Activision Blizzard mulls iTunes-like store

SUN VALLEY, Idaho (Reuters) - Activision Blizzard is considering developing an iTunes-like digital entertainment store on its popular “Guitar Hero” video game platform, Chief Executive Robert Kotick told Reuters on Thursday.

Show attendee Brian Weinberg plays Guitar Hero III on a Dell laptop during the Consumer Electronics Show (CES) in Las Vegas, Nevada January 8, 2008. REUTERS/Steve Marcus

Kotick also said the company, whose $10 billion merger with Vivendi’s video game business closed on Wednesday, expects stiffer competition from traditional media companies like Time Warner Inc and Walt Disney Co.

While there were no concrete plans to launch a rival to Apple Inc’s iTunes just yet, he said all the pieces were in place.

Blizzard makes the most popular subscription online game, “World of Warcraft,” Vivendi owns the world’s largest music company, Universal Music Group, and “Guitar Hero” lets gamers play plastic guitars along with music on television screens.

“When you think about the potential for what we will be able to do together, there have not been many viable alternatives to iTunes,” Kotick said.

“If you’re downloading a song to play on your ‘Guitar Hero,’ there’s no reason why you can’t download the performance also. So there’s all kinds of things you can think about.”

The creation of an iTunes rival would make Activision Blizzard the latest company to try to challenge Apple in the digital music market. Inc has also launched its own online music store.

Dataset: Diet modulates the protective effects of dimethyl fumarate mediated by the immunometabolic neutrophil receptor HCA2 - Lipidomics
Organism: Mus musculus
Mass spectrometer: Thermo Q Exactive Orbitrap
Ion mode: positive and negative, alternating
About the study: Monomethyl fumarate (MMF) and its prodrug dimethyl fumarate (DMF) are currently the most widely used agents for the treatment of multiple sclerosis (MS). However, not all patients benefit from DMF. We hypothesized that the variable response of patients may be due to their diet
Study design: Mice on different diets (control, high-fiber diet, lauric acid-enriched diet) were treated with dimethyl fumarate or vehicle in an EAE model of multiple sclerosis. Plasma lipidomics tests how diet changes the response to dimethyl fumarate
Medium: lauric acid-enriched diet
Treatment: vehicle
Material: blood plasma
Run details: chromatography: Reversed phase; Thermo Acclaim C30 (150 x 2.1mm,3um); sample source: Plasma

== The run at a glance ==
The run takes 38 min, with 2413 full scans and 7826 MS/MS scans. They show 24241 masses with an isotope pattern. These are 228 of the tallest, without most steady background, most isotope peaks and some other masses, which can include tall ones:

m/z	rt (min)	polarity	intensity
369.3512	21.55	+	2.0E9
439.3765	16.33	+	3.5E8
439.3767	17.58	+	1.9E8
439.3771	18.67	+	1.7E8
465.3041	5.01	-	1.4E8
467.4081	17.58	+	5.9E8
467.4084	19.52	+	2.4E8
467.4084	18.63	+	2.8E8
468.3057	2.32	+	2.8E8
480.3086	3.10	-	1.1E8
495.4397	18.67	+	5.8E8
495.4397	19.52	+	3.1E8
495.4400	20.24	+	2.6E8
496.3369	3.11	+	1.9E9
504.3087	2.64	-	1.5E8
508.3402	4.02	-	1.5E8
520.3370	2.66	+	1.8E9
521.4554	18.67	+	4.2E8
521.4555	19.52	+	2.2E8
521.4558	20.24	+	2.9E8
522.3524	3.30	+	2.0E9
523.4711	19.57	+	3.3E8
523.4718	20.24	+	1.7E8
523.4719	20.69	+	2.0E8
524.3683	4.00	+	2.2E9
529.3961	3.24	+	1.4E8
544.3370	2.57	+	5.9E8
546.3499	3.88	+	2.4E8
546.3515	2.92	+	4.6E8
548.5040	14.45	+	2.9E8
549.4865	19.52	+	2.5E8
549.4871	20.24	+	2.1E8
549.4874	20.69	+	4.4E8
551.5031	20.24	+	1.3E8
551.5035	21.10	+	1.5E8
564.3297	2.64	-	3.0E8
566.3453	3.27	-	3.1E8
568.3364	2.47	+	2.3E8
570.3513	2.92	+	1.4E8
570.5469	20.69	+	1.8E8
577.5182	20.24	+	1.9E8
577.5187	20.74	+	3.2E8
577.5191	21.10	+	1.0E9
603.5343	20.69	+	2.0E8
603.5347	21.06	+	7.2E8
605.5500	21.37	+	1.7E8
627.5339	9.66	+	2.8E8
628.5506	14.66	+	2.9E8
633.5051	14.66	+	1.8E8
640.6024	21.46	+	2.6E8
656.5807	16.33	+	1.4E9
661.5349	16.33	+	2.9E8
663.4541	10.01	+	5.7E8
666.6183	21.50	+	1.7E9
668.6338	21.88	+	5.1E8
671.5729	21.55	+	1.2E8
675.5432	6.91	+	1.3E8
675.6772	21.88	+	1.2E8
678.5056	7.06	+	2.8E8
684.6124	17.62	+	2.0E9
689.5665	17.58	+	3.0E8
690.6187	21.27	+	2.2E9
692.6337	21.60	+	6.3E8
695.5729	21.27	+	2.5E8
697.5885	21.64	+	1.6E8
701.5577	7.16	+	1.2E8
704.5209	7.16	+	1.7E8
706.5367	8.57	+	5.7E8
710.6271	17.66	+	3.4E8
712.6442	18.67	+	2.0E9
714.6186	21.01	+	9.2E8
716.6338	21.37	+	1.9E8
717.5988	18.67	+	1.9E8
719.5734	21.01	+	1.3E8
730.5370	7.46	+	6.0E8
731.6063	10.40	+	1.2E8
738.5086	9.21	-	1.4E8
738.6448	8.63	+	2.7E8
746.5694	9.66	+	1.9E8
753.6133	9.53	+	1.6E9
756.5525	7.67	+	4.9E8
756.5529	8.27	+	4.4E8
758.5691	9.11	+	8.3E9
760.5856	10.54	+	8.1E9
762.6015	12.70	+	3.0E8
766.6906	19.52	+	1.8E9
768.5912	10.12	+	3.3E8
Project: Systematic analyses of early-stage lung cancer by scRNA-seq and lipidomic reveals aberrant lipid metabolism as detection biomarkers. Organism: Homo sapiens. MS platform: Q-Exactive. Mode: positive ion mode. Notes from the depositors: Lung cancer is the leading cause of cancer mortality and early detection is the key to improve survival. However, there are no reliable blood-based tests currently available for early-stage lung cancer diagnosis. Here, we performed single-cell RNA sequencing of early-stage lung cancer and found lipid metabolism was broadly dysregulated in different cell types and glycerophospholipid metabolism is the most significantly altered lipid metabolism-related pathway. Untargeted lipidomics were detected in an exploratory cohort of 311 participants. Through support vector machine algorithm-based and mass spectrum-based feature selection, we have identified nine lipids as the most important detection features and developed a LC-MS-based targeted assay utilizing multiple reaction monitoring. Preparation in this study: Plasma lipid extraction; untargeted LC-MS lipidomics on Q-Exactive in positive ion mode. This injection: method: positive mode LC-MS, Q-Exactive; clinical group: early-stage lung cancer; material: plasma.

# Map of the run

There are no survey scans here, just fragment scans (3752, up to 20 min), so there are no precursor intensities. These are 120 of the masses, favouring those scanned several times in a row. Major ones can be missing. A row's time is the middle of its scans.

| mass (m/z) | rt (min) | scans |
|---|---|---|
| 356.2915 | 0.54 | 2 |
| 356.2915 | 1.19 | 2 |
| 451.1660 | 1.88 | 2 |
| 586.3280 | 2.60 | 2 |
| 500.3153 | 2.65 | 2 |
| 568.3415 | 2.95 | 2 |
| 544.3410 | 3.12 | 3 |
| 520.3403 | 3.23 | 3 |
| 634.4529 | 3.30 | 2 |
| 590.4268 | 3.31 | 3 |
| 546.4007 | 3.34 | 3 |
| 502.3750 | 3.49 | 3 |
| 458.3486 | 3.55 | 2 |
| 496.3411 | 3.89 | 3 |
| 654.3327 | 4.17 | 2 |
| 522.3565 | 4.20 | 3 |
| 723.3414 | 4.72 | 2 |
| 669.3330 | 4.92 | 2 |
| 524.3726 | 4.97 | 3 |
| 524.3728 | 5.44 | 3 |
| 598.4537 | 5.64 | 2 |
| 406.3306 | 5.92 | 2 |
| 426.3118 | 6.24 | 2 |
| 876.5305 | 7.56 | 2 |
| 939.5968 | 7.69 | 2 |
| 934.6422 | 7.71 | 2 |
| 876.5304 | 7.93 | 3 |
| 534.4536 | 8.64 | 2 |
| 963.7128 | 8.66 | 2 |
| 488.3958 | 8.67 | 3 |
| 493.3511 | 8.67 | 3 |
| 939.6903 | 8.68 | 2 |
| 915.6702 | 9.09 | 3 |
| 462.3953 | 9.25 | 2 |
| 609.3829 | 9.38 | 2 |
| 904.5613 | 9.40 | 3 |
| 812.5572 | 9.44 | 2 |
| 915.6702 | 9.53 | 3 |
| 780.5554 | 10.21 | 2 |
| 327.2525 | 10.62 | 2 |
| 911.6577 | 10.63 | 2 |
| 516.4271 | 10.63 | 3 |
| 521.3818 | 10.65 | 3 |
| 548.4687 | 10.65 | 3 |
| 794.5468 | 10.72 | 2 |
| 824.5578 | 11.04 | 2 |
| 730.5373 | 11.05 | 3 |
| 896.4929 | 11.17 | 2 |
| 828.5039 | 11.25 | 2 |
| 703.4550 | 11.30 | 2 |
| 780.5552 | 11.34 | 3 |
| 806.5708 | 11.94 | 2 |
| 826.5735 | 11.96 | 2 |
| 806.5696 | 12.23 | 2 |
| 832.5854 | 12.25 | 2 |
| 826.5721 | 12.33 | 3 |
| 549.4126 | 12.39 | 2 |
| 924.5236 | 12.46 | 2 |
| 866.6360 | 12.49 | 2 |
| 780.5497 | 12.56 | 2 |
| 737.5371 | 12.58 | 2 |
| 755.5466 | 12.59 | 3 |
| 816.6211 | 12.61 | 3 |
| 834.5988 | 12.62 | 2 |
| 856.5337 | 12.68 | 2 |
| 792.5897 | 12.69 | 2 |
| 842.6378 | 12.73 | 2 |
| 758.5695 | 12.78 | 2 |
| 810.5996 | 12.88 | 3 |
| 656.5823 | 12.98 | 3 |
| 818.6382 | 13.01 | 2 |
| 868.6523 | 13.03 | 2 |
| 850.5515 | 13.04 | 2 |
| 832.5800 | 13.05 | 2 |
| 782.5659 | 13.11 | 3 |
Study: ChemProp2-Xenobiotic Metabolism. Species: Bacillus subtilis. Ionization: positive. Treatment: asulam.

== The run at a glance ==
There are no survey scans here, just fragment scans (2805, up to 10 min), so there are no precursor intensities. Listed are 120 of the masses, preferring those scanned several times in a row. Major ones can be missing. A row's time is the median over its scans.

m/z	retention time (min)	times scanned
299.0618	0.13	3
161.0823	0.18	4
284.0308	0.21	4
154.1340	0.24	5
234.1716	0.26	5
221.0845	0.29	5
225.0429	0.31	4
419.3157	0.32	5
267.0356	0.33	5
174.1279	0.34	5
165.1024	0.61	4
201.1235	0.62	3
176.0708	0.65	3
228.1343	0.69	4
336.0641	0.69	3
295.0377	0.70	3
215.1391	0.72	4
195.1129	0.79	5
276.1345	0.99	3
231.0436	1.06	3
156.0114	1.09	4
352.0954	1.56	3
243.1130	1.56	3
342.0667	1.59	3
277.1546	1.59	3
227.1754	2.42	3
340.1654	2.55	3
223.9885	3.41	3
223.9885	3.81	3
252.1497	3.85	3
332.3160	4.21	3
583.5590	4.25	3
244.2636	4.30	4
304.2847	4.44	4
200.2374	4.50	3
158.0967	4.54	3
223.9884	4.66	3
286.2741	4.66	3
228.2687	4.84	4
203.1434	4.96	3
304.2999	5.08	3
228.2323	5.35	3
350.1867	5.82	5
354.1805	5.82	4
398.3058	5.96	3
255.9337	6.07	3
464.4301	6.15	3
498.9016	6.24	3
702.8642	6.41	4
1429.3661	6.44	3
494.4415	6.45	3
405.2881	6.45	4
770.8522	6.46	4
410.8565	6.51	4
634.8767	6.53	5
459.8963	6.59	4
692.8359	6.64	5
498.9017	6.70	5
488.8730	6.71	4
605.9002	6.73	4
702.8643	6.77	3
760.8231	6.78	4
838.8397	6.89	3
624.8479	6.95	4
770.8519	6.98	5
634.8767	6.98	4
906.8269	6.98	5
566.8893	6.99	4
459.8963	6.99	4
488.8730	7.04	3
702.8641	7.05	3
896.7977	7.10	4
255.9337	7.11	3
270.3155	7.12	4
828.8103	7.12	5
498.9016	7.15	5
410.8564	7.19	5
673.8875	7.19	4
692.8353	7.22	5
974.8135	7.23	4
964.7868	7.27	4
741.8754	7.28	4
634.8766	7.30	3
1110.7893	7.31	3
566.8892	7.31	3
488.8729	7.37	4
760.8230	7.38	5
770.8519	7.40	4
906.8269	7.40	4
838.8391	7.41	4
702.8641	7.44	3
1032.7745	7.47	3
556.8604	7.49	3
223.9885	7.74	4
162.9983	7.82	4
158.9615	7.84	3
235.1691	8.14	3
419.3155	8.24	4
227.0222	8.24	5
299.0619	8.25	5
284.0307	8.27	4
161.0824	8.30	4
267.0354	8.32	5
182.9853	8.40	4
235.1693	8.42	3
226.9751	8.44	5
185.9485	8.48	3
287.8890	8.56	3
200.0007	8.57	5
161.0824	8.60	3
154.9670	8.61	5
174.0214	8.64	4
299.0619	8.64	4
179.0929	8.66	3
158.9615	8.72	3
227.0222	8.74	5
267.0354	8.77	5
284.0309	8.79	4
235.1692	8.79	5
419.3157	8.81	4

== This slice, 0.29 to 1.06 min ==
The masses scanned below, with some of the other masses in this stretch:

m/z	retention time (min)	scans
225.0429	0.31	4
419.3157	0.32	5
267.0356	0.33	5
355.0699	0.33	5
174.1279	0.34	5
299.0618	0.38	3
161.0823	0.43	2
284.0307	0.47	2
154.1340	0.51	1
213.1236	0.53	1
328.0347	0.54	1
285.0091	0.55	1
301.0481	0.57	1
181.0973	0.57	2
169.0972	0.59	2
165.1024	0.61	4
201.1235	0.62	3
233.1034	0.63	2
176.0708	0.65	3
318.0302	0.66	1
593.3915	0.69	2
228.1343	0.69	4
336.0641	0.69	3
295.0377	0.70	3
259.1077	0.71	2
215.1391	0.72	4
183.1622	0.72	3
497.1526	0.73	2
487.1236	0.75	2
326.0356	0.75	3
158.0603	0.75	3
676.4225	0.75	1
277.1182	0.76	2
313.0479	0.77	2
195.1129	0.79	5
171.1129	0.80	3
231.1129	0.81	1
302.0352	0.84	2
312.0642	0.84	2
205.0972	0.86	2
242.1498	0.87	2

Such services are just the beginning of what the combined Activision Blizzard, now worth an estimated $19 billion, can do, executives said.

“When you look at Universal Music Group as having such a big slate of artists and a large catalog and such a well balanced presence over all the major territories in the world, there are plenty of opportunities,” Vivendi CEO Jean Bernard Levy said.


With Vivendi’s financial heft, Activision Blizzard would be better placed to pursue future acquisitions, Kotick said. “We’ll have a bigger market capitalization, the resources of Vivendi available to us and the balance sheet of Vivendi available to us if there are appropriate transactions.”

Kotick and Levy declined to comment on any potential targets, but said Activision had historically aimed for reliably profitable game developers with good management.

Despite rival Electronic Arts Inc’s ongoing pursuit of “Grand Theft Auto” maker Take-Two Interactive Software, Kotick said the games industry remained a fragmented sector with more deals likely in the pipeline.

He expects deals to buy development talent and intellectual property rights, as well as to combat stiffer competition from traditional media companies wading back into the games market.

“The pace of consolidation has accelerated,” Kotick said. “It’s still a fragmented business with lots of new competitors coming in the market all the time.”

Kotick said the merger would help his company fend off competition from Time Warner and Disney. Activision already competes with MTV Networks-owner Viacom Inc, which develops a direct rival to “Guitar Hero” called “Rock Band.”

Disney and its Pixar animation franchises, and Time Warner’s deeper investments in video games in the United States, the United Kingdom and the Middle East, are all viewed as growing competitors to Activision Blizzard, Kotick said.

Time Warner’s Warner Bros Home Entertainment unit recently hired veteran video game executive Martin Tremblay this year to lead its efforts, including a deeper investment in the UK’s SCi Entertainment Group, maker of the “Tomb Raider” game franchise that features character Lara Croft.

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Editing by Leslie Gevirtz and Braden Reddall